Another one of the most important lessons I’ve learned is that not being with that person doesn’t mean you’re alone; the relationship wasn’t a character defining trait. One of the main reasons people stay with someone that isn’t right for them is because they’re afraid to be on their own, but not having a romantic partner doesn’t mean you don’t have people in your corner. After leaving, I reconnected with old friends I hadn’t been able to see in a while and it was such a rewarding experiences. I had so many people I hadn’t spoken to in months come up to me and tell me how happy I seemed, almost radiating with positivity now that I was free from that source of negativity, and it felt great hanging out with people I’d missed so dearly. Not only were my friends, old and new, some of the greatest support I had, but also my family also proves and has always proved to be one of the best support systems in my life. True happiness and love doesn’t come solely from a boyfriend or girlfriend, but also from the people around you in your life that make every day a little bit better. So in reality, being “on your own” and without a significant other doesn’t have to be as scary as it seems, and it doesn’t mean you have nobody left.

The last, and possibly most important, thing I learned from the entire experience was that forgiveness and acceptance are powerful and extremely freeing things. People aren’t perfect; we hurt each other, we make mistakes, and we don’t always have each other’s best interests at heart. It’s ok to feel whatever feelings you might for however long afterwards, and it’s okay to decide that you need to cut this person off for what they did – you’re allowed to do whatever you feel is best in order to properly move on. But holding onto anger doesn’t help anyone. One of the most healing things after a toxic relationship is to decide to rise above – as difficult as that sounds; to forgive this person for what they did and allow yourself to heal wholly and move on healthily. Once you decide to forgive, and subsequently forget, you’re truly free of the hold that this person had on you, free of old history and everything that happened in it, and you are free to pursue whatever makes you happy without any of that dead weight of the past holding you back anymore. Acceptance means you acknowledge the past and the inability to change what happened in it, but you’re no longer clinging to it and are ready to let go. Acceptance and forgiveness can be hard things for people to accomplish, especially if things ended particularly badly, but holding onto all of those bad feelings only hurts you further in the end; the best thing to do is forgive, let go, and, despite it all, wish nothing but positivity for that person no matter how much they mistreated you – when you do that, you realize you truly hold all the power and higher ground. Forgiveness doesn’t mean you have to be friends; sometimes you can forgive someone and wish nothing but love and light for that person, but still realize that they should no longer be in your life in any capacity. Forgiveness means you’re truly freeing yourself of what hurt you before and freeing yourself of all those negative emotions of the past, and you’re ready to embrace what’s to come. I promise you, it’s better than anything you may think.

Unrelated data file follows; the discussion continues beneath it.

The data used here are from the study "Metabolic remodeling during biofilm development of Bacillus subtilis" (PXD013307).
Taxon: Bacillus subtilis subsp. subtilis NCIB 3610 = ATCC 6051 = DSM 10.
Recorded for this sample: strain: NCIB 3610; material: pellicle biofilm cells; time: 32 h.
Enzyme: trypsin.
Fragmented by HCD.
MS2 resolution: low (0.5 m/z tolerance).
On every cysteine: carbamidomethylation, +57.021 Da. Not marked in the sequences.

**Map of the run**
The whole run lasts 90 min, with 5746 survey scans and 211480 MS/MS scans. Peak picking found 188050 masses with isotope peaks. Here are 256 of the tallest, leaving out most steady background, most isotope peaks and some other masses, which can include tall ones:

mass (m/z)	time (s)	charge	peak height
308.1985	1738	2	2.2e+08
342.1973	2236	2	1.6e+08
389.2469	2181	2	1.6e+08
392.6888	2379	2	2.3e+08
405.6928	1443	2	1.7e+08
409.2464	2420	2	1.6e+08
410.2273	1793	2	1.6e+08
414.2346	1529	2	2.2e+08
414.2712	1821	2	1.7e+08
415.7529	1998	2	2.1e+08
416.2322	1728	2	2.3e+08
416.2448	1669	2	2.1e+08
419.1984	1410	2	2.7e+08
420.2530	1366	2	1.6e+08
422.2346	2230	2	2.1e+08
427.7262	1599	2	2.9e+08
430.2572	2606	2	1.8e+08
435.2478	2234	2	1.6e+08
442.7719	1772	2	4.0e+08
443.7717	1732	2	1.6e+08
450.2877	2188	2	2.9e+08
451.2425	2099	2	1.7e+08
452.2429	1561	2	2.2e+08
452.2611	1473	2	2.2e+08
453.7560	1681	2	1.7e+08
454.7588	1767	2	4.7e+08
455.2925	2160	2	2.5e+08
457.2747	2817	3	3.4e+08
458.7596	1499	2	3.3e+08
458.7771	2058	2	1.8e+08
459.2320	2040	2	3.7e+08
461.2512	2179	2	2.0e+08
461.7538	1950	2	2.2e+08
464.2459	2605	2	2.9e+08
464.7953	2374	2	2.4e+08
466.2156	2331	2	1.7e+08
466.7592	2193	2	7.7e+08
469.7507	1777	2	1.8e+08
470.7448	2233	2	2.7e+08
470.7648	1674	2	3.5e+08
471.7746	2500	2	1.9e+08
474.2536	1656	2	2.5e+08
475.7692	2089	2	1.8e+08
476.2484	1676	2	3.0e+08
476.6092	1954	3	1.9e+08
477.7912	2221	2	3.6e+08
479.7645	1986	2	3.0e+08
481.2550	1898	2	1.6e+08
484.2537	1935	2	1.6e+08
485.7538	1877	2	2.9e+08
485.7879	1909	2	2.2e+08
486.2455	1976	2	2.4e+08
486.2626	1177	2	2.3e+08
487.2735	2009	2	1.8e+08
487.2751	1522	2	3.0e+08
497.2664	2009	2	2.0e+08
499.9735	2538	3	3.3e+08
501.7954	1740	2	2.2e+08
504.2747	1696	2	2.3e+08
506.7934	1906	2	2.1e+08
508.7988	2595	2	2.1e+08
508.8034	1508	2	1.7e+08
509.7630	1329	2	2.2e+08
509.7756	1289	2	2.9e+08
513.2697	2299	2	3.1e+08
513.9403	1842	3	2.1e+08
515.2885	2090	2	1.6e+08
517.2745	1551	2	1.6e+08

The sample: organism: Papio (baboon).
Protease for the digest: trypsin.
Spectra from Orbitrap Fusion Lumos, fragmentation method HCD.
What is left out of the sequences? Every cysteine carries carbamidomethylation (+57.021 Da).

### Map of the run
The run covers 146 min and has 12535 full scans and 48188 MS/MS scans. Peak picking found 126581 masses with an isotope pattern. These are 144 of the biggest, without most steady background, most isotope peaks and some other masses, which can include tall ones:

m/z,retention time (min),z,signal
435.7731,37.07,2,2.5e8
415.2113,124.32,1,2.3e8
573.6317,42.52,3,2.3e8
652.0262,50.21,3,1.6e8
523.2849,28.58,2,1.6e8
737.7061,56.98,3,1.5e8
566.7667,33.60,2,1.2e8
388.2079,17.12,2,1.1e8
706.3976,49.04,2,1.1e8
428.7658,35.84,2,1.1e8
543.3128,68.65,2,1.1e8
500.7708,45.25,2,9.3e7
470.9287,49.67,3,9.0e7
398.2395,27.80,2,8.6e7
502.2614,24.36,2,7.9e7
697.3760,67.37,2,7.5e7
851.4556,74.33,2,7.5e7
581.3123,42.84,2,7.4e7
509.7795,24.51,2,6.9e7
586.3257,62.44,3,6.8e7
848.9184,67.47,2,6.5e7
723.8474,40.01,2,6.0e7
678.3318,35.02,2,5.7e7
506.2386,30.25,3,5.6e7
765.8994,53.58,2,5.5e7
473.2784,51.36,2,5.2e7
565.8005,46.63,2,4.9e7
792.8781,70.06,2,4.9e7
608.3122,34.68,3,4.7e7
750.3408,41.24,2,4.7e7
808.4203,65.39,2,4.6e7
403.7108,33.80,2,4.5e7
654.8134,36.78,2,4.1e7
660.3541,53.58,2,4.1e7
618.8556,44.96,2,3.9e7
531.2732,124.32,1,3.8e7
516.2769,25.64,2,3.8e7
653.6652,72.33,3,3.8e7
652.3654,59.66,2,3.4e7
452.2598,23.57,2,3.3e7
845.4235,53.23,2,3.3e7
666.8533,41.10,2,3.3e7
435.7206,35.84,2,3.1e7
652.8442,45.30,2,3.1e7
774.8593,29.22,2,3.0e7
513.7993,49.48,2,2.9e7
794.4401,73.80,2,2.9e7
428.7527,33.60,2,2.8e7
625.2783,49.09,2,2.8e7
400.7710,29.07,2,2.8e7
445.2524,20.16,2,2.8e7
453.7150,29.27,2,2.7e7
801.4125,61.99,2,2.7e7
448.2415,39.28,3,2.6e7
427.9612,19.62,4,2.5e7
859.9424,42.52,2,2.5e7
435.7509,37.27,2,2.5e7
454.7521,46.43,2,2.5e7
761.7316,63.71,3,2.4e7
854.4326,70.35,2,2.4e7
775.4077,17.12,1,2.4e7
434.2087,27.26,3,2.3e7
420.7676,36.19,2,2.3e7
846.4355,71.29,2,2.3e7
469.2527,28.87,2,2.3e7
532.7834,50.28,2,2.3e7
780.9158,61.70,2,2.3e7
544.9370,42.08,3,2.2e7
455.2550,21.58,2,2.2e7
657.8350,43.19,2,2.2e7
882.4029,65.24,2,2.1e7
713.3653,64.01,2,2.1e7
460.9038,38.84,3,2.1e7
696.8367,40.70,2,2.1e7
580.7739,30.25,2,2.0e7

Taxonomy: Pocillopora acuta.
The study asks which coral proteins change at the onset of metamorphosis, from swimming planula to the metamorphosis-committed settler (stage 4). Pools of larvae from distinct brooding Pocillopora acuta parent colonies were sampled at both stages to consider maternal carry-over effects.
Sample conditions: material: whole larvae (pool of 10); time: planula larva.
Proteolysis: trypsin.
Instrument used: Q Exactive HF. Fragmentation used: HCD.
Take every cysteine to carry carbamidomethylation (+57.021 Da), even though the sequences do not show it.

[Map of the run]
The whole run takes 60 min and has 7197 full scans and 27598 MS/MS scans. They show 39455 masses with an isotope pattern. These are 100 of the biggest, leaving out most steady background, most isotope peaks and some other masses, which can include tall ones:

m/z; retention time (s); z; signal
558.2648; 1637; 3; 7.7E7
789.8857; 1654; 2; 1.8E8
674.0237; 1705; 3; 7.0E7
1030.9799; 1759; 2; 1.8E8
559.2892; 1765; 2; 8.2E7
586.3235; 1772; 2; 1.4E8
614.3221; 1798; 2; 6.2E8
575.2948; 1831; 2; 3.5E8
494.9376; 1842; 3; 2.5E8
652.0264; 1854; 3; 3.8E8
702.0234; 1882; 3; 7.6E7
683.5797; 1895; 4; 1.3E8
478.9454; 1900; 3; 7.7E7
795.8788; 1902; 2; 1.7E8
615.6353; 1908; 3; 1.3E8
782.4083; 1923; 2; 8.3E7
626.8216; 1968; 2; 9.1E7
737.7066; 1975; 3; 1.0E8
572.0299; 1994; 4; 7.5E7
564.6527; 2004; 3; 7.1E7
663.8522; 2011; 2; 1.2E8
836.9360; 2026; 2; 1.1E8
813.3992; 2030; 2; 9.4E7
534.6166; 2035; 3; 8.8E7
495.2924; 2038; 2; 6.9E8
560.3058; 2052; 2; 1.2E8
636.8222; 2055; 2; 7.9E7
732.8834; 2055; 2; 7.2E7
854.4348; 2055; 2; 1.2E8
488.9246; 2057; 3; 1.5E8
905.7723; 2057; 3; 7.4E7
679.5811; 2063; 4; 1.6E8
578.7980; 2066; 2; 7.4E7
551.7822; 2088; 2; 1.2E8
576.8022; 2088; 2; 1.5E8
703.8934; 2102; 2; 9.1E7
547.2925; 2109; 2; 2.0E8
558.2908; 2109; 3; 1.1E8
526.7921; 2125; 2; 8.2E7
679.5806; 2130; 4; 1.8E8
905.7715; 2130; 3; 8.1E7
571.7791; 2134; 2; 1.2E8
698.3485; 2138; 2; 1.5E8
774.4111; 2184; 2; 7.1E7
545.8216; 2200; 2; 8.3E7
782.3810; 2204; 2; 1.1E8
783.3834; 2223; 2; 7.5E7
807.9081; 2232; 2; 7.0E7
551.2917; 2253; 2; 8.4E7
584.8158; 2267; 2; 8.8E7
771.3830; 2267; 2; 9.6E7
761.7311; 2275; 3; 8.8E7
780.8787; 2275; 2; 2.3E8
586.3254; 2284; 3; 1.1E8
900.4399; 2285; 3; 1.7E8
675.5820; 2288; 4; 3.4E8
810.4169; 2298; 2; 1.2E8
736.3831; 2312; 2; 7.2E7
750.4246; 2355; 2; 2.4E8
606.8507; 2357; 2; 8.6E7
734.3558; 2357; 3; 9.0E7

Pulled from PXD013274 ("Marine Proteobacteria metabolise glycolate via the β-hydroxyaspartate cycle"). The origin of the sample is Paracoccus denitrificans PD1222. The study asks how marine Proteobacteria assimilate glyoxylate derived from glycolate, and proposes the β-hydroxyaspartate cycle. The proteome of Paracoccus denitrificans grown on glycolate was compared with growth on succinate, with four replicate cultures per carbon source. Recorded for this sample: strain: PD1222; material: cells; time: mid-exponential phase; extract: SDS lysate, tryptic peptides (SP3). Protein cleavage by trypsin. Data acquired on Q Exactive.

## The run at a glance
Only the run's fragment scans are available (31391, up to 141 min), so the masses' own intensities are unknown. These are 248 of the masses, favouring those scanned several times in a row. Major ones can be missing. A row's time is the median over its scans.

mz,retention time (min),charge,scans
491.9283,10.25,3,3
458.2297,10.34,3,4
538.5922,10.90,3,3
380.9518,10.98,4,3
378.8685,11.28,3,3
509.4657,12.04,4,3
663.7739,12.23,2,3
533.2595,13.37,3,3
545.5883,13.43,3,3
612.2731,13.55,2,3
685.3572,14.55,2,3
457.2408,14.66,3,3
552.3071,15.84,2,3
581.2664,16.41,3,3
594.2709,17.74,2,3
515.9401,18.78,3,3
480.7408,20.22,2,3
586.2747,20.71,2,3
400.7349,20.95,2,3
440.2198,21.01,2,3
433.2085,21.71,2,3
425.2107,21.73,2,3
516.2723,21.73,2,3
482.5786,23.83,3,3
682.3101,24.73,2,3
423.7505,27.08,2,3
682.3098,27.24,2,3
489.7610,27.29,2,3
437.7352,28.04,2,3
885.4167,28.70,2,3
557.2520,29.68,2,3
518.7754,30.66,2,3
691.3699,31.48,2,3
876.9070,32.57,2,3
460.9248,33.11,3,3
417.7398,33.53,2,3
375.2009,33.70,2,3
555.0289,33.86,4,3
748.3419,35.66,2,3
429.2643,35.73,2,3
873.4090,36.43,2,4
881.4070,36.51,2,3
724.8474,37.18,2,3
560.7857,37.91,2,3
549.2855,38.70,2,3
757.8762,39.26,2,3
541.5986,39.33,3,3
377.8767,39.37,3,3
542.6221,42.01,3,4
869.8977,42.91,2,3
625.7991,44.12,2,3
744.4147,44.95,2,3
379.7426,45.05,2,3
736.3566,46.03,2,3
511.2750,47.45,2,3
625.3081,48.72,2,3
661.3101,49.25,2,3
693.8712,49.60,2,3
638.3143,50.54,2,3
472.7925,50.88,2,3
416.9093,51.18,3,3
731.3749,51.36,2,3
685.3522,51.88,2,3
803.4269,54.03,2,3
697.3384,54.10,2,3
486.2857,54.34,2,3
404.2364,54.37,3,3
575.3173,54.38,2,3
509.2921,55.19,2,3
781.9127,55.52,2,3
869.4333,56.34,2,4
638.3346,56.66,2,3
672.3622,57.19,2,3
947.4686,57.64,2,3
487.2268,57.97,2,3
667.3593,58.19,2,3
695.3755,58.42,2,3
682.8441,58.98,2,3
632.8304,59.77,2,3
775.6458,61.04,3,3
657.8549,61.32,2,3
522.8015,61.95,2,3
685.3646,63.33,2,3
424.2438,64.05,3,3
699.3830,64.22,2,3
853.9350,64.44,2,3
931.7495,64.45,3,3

In the end, all of these lessons learned simply show you what to do and what not to do, and what to put up with and what not to put up with, in your next relationship. You can remember the good memories with a smile on your face while simultaneously recognizing the bad parts for what they were and recognizing your partner for who they were. Then, you can recognize that with the next person you’re with, things will be different because now you know better. Now you know the signs of a toxic relationship and can act accordingly; you’ve learned when it’s time to walk away and when it’s time to work on things, and you’ve learned what it is you need and deserve from the next person you’re with. In the meantime, you can hold your head high knowing that you did what you could, and even if you gave everything you had to this person, they can never take away the most important parts of yourself from you.

I am a Public Relations major at the Pennsylvania State University. When I'm not writing for Her Campus, I enjoy watching the Office and volunteering at my local animal shelters.